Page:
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What is John Howard doing in Queensland?

By Graham Young - posted Friday, 16 June 2000

Prime Ministerial power and speculative booms have a lot in common – they are both based on confidence and expectations. A Prime Minister becomes Prime Minister because he is presumed to be powerful and the proof that he is powerful is that he is Prime Minister. But as with speculative booms, when the confidence that the expectations will be met disappears, his or her political capital can erode faster than you can say "tech spec". Remember Bob Hawke’s descent from the battler’s friend to "Old Jelly Back".

Prime Ministers are not keen to put their power unnecessarily to the test. They fight battle by proxy and choose fields of engagement carefully. So what was the necessity driving John Howard to personally put his prestige on the line in Queensland this last week over the issue of state three-cornered contests?

Three-cornered contests have been an issue in Queensland politics since the introduction of preferential voting in 1963. The Coalition came to power on the back of the Labor Party split of 1957. A swag of gerrymandered rural electorates – Labor Party strongholds – became Country Party electorates. Before the 1963 election the Liberal Party did territorial deals with the Country Party that ceded it the right to run in rural areas like the South and North Coasts. By the 70s those deals were unravelling. The disproportionate representation given the Country by the gerrymander was becoming more disproportionate as a result of rapid urbanisation. The South and North Coasts had become the Gold and Sunshine Coast conurbations. The Liberal Party had to expand into those and other areas. The National Party resisted and hostilities ensued. Generally the National Party won, and the Liberal Party got a name for itself as being an aggressive quarrelsome party that was not interested in stable government, just itself.


In the early 1980s the Liberal Party split from the National Party over the question of a Public Accounts committee. The party was ground into a pulp between Joh Bjelke-Petersen and public indifference at the 1983 election.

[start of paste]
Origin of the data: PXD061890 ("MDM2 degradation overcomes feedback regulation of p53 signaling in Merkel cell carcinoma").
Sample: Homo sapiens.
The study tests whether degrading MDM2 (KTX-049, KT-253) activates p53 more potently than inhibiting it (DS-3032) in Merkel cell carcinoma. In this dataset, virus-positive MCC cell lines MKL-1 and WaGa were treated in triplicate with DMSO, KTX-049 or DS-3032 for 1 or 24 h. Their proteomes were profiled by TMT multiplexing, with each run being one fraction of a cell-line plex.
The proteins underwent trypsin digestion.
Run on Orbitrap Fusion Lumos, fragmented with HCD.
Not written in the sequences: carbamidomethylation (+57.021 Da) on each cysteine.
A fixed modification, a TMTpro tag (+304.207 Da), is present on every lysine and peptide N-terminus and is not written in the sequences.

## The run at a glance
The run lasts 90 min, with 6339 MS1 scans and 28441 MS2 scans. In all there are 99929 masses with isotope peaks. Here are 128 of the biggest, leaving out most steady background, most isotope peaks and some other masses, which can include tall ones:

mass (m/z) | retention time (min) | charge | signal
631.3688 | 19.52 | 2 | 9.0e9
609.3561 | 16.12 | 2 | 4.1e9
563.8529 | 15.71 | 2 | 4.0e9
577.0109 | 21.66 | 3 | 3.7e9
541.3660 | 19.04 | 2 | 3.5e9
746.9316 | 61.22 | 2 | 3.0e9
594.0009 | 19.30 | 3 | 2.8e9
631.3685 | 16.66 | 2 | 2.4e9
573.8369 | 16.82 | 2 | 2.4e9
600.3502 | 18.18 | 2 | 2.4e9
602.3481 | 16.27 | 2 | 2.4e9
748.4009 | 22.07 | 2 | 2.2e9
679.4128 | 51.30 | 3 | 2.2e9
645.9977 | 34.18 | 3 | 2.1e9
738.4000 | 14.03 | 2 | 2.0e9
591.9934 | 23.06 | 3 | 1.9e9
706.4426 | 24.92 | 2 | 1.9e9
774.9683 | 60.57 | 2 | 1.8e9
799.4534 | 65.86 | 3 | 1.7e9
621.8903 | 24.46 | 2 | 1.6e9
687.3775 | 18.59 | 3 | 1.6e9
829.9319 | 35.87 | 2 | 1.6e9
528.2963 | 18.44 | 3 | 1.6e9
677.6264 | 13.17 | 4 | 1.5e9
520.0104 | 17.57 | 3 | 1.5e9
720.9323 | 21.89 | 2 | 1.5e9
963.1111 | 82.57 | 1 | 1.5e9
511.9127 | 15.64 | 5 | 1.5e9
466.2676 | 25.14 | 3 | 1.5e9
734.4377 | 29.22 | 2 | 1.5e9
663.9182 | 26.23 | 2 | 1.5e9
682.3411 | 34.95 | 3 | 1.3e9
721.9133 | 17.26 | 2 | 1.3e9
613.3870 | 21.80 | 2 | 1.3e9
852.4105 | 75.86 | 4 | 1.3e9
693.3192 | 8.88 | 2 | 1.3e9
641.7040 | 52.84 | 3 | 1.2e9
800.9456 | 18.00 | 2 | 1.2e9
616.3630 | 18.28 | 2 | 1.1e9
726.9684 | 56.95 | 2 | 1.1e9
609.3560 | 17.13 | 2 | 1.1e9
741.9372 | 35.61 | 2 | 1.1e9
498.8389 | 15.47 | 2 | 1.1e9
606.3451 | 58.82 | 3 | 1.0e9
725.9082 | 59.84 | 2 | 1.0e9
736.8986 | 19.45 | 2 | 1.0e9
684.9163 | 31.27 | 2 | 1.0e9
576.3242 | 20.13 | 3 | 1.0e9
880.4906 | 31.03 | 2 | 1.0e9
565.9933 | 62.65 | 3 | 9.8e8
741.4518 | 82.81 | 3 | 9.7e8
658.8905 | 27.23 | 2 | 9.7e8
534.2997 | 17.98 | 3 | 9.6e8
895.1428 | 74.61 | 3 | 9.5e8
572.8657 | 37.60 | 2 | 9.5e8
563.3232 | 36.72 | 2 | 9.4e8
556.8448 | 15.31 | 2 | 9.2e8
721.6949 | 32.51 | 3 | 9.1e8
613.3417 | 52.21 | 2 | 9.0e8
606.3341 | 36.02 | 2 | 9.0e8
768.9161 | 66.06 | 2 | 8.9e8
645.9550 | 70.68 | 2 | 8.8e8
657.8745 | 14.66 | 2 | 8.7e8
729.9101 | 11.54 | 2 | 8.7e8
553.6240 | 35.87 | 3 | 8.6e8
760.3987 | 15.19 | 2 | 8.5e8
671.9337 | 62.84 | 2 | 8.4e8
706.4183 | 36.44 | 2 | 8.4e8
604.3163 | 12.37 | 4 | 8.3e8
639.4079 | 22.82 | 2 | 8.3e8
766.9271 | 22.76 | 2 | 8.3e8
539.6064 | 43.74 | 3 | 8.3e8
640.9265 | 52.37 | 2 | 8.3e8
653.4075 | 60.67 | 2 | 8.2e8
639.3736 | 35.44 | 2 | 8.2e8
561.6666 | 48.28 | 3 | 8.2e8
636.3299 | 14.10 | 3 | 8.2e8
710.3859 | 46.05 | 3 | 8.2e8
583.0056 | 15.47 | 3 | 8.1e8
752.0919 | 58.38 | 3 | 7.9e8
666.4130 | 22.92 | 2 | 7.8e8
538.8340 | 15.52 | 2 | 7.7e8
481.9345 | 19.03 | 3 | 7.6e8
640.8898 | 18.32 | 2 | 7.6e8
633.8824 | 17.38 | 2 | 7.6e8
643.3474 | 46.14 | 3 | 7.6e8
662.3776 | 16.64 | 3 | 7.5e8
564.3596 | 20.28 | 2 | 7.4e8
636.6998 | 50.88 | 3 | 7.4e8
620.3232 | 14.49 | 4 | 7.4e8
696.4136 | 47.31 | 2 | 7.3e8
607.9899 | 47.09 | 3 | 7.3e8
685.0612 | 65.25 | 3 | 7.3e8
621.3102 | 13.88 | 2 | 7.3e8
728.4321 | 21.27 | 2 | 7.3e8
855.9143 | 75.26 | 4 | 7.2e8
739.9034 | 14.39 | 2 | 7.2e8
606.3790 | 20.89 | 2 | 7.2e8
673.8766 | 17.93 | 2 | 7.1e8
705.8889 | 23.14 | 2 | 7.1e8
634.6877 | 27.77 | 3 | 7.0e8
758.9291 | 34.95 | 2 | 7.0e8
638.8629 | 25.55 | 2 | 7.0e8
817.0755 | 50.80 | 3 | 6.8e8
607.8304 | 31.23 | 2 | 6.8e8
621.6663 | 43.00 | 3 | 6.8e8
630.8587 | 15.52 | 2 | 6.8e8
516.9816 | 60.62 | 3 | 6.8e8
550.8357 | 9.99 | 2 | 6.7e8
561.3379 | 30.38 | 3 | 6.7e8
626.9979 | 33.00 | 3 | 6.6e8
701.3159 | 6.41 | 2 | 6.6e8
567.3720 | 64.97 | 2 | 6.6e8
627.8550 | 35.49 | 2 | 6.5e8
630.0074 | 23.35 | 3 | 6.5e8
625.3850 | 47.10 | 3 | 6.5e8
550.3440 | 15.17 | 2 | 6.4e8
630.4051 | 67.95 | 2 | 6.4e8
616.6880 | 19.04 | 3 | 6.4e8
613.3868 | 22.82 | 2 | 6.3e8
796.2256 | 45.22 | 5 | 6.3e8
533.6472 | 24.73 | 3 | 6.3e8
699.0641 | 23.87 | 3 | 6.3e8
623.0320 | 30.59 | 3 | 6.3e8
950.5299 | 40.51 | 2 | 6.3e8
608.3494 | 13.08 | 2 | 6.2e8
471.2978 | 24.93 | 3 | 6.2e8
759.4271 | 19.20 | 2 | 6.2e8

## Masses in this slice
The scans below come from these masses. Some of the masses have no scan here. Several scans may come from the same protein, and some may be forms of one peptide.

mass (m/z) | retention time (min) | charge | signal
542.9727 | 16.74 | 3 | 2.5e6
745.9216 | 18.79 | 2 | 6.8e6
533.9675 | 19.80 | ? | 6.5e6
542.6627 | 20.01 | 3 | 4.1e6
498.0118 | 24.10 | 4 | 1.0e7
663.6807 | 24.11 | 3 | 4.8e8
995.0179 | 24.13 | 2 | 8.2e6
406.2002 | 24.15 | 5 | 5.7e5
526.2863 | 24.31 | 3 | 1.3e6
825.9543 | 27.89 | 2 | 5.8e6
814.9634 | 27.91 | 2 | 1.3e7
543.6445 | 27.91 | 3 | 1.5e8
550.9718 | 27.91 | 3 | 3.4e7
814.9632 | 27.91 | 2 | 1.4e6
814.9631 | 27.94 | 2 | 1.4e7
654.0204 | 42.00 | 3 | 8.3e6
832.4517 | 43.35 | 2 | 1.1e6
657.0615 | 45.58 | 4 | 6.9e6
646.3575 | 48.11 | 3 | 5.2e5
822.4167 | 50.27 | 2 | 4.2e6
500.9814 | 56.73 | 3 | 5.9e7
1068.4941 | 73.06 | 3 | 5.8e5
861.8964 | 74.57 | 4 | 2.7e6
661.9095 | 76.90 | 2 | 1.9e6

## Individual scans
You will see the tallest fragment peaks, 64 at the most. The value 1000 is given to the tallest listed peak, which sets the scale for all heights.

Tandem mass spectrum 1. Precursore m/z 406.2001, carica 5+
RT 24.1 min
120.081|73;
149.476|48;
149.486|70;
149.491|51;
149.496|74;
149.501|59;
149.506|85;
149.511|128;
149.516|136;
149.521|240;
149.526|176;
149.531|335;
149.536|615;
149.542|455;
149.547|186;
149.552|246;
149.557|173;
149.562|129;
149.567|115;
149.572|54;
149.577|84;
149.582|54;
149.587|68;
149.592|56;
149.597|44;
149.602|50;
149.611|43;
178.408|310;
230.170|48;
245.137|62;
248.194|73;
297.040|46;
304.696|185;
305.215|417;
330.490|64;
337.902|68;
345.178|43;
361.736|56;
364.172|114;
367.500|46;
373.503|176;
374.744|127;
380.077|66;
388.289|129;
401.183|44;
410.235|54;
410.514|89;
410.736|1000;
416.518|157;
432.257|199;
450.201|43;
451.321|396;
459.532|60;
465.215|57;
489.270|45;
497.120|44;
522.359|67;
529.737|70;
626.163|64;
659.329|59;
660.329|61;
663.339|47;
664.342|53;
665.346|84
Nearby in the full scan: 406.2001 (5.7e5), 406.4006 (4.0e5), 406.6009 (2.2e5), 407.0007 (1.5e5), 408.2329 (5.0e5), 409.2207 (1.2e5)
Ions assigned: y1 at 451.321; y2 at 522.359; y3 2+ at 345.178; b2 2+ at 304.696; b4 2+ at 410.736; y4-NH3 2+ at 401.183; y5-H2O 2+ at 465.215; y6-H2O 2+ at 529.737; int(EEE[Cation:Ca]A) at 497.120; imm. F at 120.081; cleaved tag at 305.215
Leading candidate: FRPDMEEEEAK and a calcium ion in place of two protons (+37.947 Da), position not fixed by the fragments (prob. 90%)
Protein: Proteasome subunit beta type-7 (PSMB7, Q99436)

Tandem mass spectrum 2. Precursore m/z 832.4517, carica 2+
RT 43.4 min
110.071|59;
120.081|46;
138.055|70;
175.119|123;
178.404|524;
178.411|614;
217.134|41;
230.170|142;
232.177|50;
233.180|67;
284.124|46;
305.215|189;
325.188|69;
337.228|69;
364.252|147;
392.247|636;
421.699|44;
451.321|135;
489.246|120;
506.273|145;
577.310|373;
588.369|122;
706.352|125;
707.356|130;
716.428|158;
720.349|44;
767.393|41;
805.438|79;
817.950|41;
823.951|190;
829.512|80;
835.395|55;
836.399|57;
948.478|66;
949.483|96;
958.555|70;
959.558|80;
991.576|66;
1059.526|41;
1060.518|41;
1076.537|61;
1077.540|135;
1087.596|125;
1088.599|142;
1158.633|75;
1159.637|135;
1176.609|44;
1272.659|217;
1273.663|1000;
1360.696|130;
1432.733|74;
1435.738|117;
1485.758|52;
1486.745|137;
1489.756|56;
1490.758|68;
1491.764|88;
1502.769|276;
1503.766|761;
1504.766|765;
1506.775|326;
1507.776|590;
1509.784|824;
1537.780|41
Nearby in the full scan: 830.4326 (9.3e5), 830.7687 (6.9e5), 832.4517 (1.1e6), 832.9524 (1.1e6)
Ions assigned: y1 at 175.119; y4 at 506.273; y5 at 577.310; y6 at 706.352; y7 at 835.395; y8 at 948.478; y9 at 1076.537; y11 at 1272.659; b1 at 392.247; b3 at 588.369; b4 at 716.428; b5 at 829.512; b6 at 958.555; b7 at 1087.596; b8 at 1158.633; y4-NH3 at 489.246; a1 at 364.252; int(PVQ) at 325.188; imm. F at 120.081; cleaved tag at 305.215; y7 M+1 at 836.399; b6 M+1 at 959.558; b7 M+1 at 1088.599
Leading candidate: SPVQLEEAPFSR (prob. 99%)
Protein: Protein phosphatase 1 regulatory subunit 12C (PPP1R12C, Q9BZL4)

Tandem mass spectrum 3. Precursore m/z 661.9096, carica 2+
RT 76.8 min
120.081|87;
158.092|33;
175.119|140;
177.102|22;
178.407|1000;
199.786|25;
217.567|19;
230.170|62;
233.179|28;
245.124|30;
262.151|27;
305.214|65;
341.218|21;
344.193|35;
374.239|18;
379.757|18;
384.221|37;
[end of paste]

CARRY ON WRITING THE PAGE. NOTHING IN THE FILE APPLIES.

Encouraged by this victory, Bjelke-Petersen embarked on expansion. The Country Party was rebranded the National Party to put an urban gloss of on its country weatherboard. It also reflected the reality that the Country Party now held a swag of city seats, including Greenslopes, Mount Gravatt, Aspley, Mansfield and Springwood.

Part of the reason for the high One Nation vote in Queensland lies in the Nationals’ dominance of non-Labor politics. The Liberal and National Party alliance works best when the Liberal Party harvests the urban centre-right vote, and the National Party the rural right-of-centre vote. When one party tries to do both it runs the risk of pleasing neither, opening the way for smaller niche players.

For a stable non-Labor government in Queensland, the National Party must concentrate once more on regional and rural areas. This won’t happen voluntarily so there will be many more three-cornered contests in Queensland. This is a common view among all groupings in the Queensland Liberals, they just can’t agree how they should be organised.

The Liberal Party’s negotiating position is currently weak. At the last state election it lost 6 of its 15 seats and now only holds 4 seats out of a total of 23 in the Brisbane Metropolitan area – a parlous position for the major non-Labor urban political party. Worse, its performance in two key by-elections since then has been unconvincing (On Line Opinion 12th January 2000, 31st January, 2000), running third in one with 8.91% first preference vote and just beating One Nation in the other, with 14.85% first preference vote.

Its immediate task is to win back the 4 seats it lost in the Brisbane area last election, plus Barron River and Mundingburra in North Queensland, as well as some it just failed to win in 1995, like Everton. Given the demographics and the state seats it holds, it also has legitimate interests in Glasshouse (a new seat), Nicklin (held by Independent Peter Wellington) and Albert (open as a result of a redistribution). If it manages to win all of these it will have more than doubled in size and proved its current campaign team the best ever.


The National Party has accepted that three-cornered contests in Glasshouse, Nicklin and Albert are acceptable, but they draw the line at Cunningham on the Darling Downs, in an area where the Liberal Party has not held a state seat since 1983.

What are the risks of the Liberals running in Cunningham?

In the first place it will stretch their resources. They are not flush with money, having recently taken out an overdraft with their bankers and still owing in excess of $100,000 on the last Brisbane City Council Campaign. A contentious three-cornered contest will make it difficult just to raise the funds required to stay afloat, let alone expand. Manpower is not plentiful, although in this case the entire resources of the Groom Federal Campaign would undoubtedly be brought to bear. Added to this, the glamour candidate who was interested in running has withdrawn, and in his absence the polling is not favourable.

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About the Author

Graham Young is chief editor and the publisher of On Line Opinion. He is executive director of the Australian Institute for Progress, an Australian think tank based in Brisbane, and the publisher of On Line Opinion.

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